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Why companies based on gig work are hurting more than their employees

High-flying scooter and ride-share companies risk both their employees’ well-being and bottom line by relying on contract-work models.

Why companies based on gig work are hurting more than their employees
[Photo: Brett Sayles/Unsplash]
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Imagine that one of two people will be responsible for your safety. The first receives health and dental benefits, earns more than minimum wage, has clear advancement options within their company, and may even belong to a union. The second has no insurance benefits, works wildly erratic hours, feels no allegiance to their company, and makes less money. Which person would you pick?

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The ride-share and micromobility industry is under the microscope for worker violations and safety concerns. Major shared e-scooter companies are facing lawsuits from injured riders. Revel, a moped company operating in New York City, recently reopened operations after a shutdown earlier this year, as complaints about reckless driving and fatalities involving its vehicles mounted. Ride-sharing companies Uber and Lyft face a number of lawsuits related to allegations by passengers of injury, assault, and harassment. A California ballot measure asking voters whether gig workers should count as employees has shown that many Americans are understandably focused on legal and legislative methods to introduce more order and security to the gig economy.

Like most startup industries, the companies providing these new mobility options are scrappy, doing things on the fly, and, at times, operating shortsightedly. This needs to change. As these forms of transportation edge their way to being a supplementary public transportation in a pandemic and beyond, we need to take this responsibility seriously.  After all, when the public gets on a bus, they don’t imagine the bus’s tires were changed not at a company-designated station but in someone’s garage.

Companies themselves would be wise to consider moving away from the gig economy and choosing to play a greater role in ensuring the well-being of their workers because doing so is fundamentally linked to the safety of their consumers and the success of their business.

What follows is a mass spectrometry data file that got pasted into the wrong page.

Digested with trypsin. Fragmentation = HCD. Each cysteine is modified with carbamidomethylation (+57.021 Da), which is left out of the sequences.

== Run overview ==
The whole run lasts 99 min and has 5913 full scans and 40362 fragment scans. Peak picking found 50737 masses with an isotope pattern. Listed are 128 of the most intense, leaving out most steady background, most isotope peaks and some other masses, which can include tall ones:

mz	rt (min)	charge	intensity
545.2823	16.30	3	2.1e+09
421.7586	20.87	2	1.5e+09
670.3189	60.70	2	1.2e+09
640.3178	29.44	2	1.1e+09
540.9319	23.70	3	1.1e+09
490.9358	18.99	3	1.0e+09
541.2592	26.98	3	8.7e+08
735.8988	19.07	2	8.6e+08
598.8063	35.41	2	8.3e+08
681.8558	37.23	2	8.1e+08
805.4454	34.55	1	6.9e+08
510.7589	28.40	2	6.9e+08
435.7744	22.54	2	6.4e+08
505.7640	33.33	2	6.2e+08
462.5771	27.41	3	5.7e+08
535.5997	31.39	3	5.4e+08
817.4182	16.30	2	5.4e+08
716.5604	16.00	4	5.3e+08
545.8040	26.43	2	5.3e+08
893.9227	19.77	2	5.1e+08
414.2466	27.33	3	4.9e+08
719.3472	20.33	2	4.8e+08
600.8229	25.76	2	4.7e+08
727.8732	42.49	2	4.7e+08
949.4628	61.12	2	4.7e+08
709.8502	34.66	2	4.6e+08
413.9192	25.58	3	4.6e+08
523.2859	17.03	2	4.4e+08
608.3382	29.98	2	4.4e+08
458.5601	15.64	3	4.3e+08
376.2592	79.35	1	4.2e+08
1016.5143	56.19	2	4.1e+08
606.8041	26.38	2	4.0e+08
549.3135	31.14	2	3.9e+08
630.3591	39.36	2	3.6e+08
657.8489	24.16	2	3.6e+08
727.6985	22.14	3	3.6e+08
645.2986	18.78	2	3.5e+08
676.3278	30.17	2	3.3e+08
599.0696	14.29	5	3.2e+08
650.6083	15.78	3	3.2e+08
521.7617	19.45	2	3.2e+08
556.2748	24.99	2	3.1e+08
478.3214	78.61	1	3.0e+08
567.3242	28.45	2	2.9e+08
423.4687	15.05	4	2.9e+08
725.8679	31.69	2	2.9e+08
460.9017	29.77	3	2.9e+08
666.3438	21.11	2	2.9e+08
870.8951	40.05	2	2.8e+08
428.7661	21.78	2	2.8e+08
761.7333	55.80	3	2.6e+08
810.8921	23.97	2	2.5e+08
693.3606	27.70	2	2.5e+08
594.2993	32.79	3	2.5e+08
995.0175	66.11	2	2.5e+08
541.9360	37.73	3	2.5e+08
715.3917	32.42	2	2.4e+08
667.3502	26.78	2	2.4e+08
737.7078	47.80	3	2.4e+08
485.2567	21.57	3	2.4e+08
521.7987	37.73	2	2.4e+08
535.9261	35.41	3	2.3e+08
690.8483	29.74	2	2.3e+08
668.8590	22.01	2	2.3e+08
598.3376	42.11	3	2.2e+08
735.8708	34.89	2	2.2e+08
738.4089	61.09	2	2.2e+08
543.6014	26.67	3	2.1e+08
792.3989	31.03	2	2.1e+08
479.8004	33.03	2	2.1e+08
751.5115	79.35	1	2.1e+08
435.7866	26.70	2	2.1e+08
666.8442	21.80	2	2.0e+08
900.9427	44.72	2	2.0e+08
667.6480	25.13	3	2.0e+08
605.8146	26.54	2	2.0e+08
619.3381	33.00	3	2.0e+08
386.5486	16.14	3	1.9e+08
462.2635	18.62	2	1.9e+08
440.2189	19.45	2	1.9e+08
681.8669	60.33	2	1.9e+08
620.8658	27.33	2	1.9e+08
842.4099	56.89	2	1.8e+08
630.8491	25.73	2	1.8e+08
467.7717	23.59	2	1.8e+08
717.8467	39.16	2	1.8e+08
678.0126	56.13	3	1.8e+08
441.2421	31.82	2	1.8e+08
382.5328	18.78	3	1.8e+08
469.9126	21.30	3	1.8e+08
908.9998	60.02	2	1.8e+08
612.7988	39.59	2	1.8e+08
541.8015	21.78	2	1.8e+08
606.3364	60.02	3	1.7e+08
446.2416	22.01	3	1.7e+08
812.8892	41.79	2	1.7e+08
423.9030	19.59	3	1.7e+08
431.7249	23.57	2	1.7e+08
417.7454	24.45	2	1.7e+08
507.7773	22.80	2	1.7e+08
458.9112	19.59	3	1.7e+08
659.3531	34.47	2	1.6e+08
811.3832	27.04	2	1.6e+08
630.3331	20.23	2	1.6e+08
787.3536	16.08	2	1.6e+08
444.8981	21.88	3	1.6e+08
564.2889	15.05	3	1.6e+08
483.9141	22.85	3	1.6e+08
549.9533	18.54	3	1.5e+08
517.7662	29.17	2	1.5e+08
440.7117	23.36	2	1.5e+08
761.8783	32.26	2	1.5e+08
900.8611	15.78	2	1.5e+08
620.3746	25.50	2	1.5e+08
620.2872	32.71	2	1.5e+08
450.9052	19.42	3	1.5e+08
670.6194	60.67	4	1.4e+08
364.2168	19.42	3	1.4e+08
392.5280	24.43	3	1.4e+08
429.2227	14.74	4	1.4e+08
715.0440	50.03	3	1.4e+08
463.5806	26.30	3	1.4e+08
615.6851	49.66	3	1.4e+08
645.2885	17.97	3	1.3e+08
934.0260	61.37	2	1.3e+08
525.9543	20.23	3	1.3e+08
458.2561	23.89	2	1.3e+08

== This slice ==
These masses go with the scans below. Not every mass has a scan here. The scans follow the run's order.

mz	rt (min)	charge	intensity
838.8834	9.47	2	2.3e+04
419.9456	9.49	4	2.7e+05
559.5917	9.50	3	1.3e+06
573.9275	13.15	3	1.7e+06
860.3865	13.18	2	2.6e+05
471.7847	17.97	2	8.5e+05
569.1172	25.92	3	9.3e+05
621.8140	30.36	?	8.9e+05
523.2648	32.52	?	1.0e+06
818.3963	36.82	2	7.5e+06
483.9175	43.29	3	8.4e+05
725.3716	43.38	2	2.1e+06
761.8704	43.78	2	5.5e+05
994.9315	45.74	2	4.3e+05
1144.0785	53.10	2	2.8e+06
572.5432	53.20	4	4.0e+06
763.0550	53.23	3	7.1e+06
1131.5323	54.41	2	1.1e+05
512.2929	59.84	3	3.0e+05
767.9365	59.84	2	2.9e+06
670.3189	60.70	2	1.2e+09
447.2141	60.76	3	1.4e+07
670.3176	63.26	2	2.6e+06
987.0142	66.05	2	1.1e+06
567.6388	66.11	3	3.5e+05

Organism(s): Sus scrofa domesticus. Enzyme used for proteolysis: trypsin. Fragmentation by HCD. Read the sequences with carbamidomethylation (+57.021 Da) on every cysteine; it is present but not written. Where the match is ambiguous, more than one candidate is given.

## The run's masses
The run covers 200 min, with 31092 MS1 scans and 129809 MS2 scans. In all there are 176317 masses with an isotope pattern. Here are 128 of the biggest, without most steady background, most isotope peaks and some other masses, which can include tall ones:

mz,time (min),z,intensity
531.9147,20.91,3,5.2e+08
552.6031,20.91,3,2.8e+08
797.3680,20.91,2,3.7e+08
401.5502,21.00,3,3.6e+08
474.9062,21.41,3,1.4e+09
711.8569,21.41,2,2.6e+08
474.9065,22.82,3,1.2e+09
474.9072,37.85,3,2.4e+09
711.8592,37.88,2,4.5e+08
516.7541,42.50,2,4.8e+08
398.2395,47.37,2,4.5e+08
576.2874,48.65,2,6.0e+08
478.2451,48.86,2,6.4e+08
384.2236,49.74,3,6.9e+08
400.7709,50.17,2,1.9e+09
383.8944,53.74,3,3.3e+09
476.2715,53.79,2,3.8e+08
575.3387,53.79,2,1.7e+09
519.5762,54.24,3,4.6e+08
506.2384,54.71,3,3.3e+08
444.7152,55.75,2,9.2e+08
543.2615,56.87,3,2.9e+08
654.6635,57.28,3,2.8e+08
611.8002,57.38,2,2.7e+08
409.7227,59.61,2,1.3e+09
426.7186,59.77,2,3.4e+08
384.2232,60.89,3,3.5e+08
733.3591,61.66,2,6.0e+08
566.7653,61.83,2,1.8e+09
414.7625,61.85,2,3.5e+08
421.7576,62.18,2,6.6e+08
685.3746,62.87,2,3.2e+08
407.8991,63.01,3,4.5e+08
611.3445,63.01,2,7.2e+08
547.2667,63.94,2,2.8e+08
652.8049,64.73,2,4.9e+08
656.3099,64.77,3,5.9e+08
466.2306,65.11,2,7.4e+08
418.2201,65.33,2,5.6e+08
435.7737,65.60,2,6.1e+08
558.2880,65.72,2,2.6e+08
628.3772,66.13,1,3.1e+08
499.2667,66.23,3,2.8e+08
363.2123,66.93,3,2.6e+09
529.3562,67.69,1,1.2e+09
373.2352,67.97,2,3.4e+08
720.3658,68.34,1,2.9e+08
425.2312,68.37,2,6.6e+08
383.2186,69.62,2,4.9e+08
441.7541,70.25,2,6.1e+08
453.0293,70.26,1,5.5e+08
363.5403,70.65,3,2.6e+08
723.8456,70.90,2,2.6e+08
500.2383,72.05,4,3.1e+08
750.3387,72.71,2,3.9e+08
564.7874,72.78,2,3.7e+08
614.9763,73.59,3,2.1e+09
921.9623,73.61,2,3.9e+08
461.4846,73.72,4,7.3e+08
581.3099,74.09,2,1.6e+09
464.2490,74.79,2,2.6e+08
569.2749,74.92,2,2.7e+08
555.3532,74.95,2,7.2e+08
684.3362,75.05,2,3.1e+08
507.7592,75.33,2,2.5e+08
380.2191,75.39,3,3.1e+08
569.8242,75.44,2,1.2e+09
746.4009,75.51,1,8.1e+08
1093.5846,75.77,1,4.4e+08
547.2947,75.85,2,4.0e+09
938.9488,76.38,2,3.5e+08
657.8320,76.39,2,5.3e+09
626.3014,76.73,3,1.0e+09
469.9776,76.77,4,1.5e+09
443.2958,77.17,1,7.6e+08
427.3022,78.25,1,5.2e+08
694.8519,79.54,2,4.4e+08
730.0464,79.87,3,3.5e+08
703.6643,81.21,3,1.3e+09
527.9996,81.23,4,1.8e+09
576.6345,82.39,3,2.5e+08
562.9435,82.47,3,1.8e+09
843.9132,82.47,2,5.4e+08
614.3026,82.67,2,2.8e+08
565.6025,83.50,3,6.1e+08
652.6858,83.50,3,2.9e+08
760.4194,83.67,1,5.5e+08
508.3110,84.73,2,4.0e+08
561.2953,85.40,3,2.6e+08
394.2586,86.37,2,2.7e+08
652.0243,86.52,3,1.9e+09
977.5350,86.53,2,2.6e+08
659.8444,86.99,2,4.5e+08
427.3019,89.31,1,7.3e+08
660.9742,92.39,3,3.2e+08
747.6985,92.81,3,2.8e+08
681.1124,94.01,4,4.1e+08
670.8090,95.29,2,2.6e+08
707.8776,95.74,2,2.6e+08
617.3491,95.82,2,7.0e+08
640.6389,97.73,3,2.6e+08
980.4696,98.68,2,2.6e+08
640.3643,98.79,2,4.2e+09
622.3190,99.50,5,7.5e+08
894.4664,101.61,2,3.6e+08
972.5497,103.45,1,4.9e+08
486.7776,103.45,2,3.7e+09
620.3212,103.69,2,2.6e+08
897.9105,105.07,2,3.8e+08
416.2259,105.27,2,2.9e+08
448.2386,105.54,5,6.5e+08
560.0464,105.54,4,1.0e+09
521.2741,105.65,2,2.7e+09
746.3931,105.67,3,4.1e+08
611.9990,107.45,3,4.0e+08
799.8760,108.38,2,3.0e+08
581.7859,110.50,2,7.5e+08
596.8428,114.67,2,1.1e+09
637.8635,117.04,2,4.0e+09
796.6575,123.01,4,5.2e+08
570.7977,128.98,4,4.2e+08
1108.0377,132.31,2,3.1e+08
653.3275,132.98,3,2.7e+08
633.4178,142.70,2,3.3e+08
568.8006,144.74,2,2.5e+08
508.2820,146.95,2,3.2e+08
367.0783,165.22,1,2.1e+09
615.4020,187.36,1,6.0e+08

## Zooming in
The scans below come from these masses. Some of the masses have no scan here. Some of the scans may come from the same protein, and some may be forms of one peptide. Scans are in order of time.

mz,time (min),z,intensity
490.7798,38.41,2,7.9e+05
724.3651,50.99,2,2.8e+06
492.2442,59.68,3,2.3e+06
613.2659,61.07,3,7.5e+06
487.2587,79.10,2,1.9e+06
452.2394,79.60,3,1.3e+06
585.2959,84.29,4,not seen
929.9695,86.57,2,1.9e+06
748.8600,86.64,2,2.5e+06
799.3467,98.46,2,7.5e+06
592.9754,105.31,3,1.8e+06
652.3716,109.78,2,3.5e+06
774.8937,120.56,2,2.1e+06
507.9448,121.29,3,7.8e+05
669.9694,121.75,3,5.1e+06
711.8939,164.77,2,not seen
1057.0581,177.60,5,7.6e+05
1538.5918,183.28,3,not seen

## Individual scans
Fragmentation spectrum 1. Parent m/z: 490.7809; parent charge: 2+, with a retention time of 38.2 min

Outdoor apparel giant Patagonia is famous for taking this approach: With generous time off, on-site child care, and the doors locked on weekends, the company has doubled in size since 2008 and is currently expanding into new markets. Employee turnover is minimal. CEOs and business school professors are increasingly aware that giving workers better wages and benefits also tends to be a recipe for greater profitability and employee retention in the long run.

Of course, any business has to keep an eye on the bottom line, but the damage done from rider injuries and safety lawsuits gives pause—financial pause, especially with potential liabilities tied up. But also pause because if you are hurting your customers, it’s not great for your brand. Investing in worker safety and well-being is more expensive in the short term, certainly. But in the long term, it leads to a more profitable company.

In 2019, my company, Spin, chose to make more than 90% of its workers employees with benefits, as opposed to contractors. In all markets our lowest starting wage is $15 per hour, with incremental increases based on tenure. We did this in part because research has shown that companies with healthy employees have better business performance. Companies with excellent safety, environment, and health programs outperform the S&P 500 by 3%-5%. But also because gig workers are less likely to have been thoroughly trained, more likely to leave for another job, and are often incentivized to cut corners in order to keep a high number of scooters on the streets and boost their own apparent productivity. This is unacceptable. Carefully training and fairly compensating the employees who work to keep our scooters safe for riders ensures that employees face no perverse incentives to rush through their work.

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Safety ‘out there’ also begins with safety in the home base.

Safety out there also begins with safety in the home base. Designating our workers as employees with benefits—as opposed to contractors—allowed us to put protocols in place in both operations and maintenance and high standards endorsed by the Occupational Safety and Health Administration (OSHA). This operation would have been much less achievable with an ad hoc staff.

In order for companies in the ride-share and shared mobility space to truly unleash their potential, we must first gain public trust by improving the job we do on safety. Part of this will require that city planners and urban voters reimagine the nature of transportation infrastructure away from cars and toward biking, walking, and scooter transportation. It’s also vital that companies themselves give their workers every reason to do careful, excellent work in maintaining their fleets. As private-public partnerships create another way for people to move around, we need to make sure our workers are as supported as the workers behind transit agencies.

As the pandemic continues to demonstrate, the choice between safety and economic growth is a false reality, and companies should not pose these options against one another. At the end of the day, treating workers well is ultimately the safest choice for both businesses and their customers.


Kyle Rowe is the global head of government partnerships at Spin, the micromobility unit of Ford Mobility.